This is pretty much how I felt by the end of the conference.
Okay, technically the recent RWA conference in Denver is just over, not actually dead, but the blog title felt somewhat appropriate, given that one of the first events I attended was a murder party hosted by forensic expert Geoff Symon. Billed as, “an interactive whodunit evening where the attendees are the detectives”, it included Leslie Kelly and various members of her family acting out a murder while we enjoyed desserts and then later uncovered clues to the crime.
It was great fun, possibly helped by the cash bar.
The murder “victim” was an obnoxious aging writer who, it turned out, was bludgeoned with a RITA by her husband. The event provided a great way to both interact with other conference attendees and to learn some basics about forensics and murder investigations; important information for anyone who happens to be writing a murder mystery. Continue reading →
RWA’s Golden Heart necklace, awarded to each Golden Heart winner.
One of the clearest memories I have about the very first RWA conference I went to was the Golden Heart award ceremony. I hadn’t known what the contest was all about before I attended the conference, but afterwards, entering the contest (and winning, of course!) went on the writing project plan, somewhere between “finish the manuscript” and “find an agent” – and seemed a sure stepping-stone to “see my book on the shelf at the local bookstore.”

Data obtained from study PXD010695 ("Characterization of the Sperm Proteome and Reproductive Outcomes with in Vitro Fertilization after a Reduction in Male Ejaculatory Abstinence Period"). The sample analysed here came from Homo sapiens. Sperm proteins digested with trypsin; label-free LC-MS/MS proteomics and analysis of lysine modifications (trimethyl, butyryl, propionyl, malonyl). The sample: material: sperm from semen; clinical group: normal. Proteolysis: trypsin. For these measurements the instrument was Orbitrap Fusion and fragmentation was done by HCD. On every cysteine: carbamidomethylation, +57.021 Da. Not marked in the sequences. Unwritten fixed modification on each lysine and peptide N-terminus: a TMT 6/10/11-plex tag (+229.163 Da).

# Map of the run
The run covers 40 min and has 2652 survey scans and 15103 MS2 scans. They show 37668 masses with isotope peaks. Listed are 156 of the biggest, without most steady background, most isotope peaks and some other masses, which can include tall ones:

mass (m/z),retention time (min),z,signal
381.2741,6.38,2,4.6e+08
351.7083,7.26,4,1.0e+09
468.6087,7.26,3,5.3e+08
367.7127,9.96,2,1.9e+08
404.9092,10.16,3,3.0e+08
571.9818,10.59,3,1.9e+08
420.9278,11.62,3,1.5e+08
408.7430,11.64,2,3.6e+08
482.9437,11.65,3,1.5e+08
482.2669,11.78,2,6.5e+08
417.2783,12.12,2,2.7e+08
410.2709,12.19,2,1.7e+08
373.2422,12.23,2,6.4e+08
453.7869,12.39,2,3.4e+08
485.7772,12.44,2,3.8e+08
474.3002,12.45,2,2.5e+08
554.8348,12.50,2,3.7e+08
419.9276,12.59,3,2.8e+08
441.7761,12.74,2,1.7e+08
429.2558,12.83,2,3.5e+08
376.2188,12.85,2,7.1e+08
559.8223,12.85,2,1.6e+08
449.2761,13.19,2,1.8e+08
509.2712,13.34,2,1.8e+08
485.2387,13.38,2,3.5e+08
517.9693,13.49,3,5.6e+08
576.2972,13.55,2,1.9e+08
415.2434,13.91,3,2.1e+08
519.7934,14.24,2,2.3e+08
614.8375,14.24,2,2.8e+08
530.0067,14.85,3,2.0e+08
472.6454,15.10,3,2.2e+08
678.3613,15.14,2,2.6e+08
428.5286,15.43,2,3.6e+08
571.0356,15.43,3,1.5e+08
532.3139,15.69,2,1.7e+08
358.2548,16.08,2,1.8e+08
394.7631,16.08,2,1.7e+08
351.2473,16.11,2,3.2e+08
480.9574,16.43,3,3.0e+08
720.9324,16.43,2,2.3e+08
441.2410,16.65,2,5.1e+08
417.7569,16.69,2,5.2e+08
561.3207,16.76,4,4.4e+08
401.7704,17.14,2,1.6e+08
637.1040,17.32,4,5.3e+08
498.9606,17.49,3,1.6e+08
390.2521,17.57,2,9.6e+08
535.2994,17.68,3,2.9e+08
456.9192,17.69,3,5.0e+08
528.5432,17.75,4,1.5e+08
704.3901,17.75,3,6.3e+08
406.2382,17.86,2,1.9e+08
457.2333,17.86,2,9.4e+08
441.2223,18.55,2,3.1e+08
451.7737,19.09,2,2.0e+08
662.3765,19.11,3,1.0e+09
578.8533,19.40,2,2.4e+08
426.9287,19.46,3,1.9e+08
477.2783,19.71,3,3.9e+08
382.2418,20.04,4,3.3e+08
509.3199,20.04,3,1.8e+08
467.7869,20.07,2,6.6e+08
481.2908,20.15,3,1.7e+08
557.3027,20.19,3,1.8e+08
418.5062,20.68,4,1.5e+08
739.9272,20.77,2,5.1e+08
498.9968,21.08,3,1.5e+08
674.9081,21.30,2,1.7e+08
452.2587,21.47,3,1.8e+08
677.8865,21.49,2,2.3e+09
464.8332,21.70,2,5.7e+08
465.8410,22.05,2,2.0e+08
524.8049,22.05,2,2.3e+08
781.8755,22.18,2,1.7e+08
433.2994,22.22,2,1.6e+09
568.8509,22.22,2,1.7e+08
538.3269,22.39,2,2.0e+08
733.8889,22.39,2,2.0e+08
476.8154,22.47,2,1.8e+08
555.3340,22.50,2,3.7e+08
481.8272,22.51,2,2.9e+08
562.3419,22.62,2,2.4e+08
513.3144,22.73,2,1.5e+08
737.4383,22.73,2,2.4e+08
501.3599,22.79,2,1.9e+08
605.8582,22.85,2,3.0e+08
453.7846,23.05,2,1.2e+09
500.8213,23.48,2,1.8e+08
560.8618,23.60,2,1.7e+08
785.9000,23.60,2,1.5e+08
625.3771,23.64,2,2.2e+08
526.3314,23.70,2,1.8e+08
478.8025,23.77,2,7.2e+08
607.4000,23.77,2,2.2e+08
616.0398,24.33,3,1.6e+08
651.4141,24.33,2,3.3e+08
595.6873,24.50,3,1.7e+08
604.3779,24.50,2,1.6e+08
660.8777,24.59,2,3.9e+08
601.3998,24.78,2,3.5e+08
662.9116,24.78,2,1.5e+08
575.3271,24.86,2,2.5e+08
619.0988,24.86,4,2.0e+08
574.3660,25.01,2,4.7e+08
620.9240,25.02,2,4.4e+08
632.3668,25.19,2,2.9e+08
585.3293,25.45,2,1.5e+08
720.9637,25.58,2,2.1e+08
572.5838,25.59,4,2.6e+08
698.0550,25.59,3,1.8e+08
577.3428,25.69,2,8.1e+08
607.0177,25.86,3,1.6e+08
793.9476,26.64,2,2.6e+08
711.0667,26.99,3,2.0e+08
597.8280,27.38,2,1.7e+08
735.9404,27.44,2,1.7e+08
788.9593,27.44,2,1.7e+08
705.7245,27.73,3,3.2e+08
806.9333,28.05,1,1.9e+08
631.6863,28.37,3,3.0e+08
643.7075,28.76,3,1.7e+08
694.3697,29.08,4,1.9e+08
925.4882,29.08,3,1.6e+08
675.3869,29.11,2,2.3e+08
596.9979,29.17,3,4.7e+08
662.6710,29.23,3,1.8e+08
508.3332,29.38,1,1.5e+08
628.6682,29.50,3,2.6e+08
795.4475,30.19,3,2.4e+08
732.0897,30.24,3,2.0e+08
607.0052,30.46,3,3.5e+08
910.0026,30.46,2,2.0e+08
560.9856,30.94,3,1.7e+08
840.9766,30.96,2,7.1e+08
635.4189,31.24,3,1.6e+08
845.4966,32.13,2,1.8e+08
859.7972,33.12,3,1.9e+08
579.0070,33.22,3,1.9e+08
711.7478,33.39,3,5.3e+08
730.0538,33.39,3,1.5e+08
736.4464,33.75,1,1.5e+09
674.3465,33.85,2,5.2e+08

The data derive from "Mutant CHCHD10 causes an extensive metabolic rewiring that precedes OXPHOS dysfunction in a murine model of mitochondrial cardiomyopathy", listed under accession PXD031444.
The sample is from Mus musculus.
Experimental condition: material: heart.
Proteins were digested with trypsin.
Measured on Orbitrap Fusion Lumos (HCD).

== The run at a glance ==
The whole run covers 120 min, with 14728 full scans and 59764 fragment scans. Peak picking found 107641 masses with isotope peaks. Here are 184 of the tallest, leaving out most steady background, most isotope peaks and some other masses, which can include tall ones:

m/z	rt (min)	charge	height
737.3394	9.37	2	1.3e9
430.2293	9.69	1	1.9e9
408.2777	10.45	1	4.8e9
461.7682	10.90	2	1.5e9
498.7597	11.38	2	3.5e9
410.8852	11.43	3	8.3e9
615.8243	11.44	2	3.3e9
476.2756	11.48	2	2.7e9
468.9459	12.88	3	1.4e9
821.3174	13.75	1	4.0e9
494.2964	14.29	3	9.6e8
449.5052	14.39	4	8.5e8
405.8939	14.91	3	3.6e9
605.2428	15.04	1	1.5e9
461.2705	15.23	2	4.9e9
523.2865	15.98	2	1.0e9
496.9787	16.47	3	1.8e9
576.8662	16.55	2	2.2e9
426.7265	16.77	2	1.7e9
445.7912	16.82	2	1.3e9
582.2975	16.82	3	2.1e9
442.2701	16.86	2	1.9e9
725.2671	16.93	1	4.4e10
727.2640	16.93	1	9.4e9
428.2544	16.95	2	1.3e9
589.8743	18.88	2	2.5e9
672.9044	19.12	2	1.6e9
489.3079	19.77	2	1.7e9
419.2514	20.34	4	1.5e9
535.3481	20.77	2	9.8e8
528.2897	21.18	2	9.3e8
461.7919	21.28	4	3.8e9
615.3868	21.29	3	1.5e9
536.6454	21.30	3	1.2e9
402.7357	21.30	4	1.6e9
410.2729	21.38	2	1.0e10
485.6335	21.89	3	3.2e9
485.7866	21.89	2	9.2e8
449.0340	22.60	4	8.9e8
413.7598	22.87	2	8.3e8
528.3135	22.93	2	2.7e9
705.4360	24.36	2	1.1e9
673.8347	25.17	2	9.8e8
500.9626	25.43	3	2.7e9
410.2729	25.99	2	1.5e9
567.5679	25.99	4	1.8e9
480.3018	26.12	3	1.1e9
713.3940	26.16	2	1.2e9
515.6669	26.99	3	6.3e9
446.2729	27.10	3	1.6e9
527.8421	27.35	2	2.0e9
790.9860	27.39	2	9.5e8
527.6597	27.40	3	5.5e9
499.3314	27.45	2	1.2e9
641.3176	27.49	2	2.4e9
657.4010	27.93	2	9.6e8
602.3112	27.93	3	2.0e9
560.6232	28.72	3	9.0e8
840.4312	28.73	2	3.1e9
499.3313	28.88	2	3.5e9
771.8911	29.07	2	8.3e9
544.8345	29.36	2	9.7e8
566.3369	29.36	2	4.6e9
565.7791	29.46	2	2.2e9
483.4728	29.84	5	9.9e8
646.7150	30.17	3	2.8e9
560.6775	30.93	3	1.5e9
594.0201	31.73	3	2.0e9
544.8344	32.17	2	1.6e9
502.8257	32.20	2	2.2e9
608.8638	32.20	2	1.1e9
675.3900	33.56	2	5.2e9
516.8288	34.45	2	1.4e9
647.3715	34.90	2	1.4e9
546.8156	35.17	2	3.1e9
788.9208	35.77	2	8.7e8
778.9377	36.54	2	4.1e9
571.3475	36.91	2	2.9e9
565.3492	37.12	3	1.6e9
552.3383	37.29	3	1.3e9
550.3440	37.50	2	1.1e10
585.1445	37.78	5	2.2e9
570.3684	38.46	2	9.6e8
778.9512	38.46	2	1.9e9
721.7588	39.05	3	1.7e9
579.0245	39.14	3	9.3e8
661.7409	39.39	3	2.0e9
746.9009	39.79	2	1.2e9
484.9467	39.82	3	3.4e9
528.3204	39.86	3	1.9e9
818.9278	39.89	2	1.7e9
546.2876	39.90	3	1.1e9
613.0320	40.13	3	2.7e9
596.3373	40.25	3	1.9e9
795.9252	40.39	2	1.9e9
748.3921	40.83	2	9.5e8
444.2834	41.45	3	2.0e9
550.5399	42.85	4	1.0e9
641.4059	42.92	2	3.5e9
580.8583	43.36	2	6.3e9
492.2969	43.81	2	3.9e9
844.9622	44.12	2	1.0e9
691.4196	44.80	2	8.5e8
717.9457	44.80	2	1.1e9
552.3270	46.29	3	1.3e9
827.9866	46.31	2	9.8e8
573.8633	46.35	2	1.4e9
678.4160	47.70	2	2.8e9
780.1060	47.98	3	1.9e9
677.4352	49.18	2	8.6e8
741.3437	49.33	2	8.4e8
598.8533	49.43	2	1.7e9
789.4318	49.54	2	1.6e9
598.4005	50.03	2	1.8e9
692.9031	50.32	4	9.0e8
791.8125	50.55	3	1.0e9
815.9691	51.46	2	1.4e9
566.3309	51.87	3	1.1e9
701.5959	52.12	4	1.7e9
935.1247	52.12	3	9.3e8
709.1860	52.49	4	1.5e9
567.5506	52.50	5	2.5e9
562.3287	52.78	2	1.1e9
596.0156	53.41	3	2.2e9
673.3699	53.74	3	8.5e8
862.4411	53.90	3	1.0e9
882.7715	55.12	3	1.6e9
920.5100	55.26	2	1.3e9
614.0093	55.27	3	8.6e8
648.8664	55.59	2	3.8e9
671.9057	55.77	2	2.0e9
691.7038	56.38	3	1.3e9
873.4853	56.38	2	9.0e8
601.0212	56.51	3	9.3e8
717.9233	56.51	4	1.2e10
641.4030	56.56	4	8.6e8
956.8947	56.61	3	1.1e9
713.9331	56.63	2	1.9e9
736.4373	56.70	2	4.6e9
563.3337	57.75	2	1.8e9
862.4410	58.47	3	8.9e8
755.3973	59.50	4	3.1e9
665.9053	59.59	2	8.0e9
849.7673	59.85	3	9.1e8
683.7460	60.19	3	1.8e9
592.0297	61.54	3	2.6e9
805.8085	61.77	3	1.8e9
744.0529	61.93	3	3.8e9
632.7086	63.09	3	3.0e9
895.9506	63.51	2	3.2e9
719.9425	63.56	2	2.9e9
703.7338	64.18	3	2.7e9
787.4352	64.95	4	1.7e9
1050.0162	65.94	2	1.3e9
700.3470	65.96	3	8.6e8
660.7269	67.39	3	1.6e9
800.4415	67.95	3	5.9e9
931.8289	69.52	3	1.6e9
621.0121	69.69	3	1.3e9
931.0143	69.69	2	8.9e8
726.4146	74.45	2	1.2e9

The woman I sat next to in several workshop sessions, as well as at the awards dinner, turned out to be the winner in one of the contemporary categories. When she accepted her award, she confidentially ended her thanks with, “all you agents out there, have I got a book for you.” I was sure that, had I remembered her name, I’d have found her book out in the bookstore in short-order after her win.
Oh, for those wide-eyed innocent days. Continue reading →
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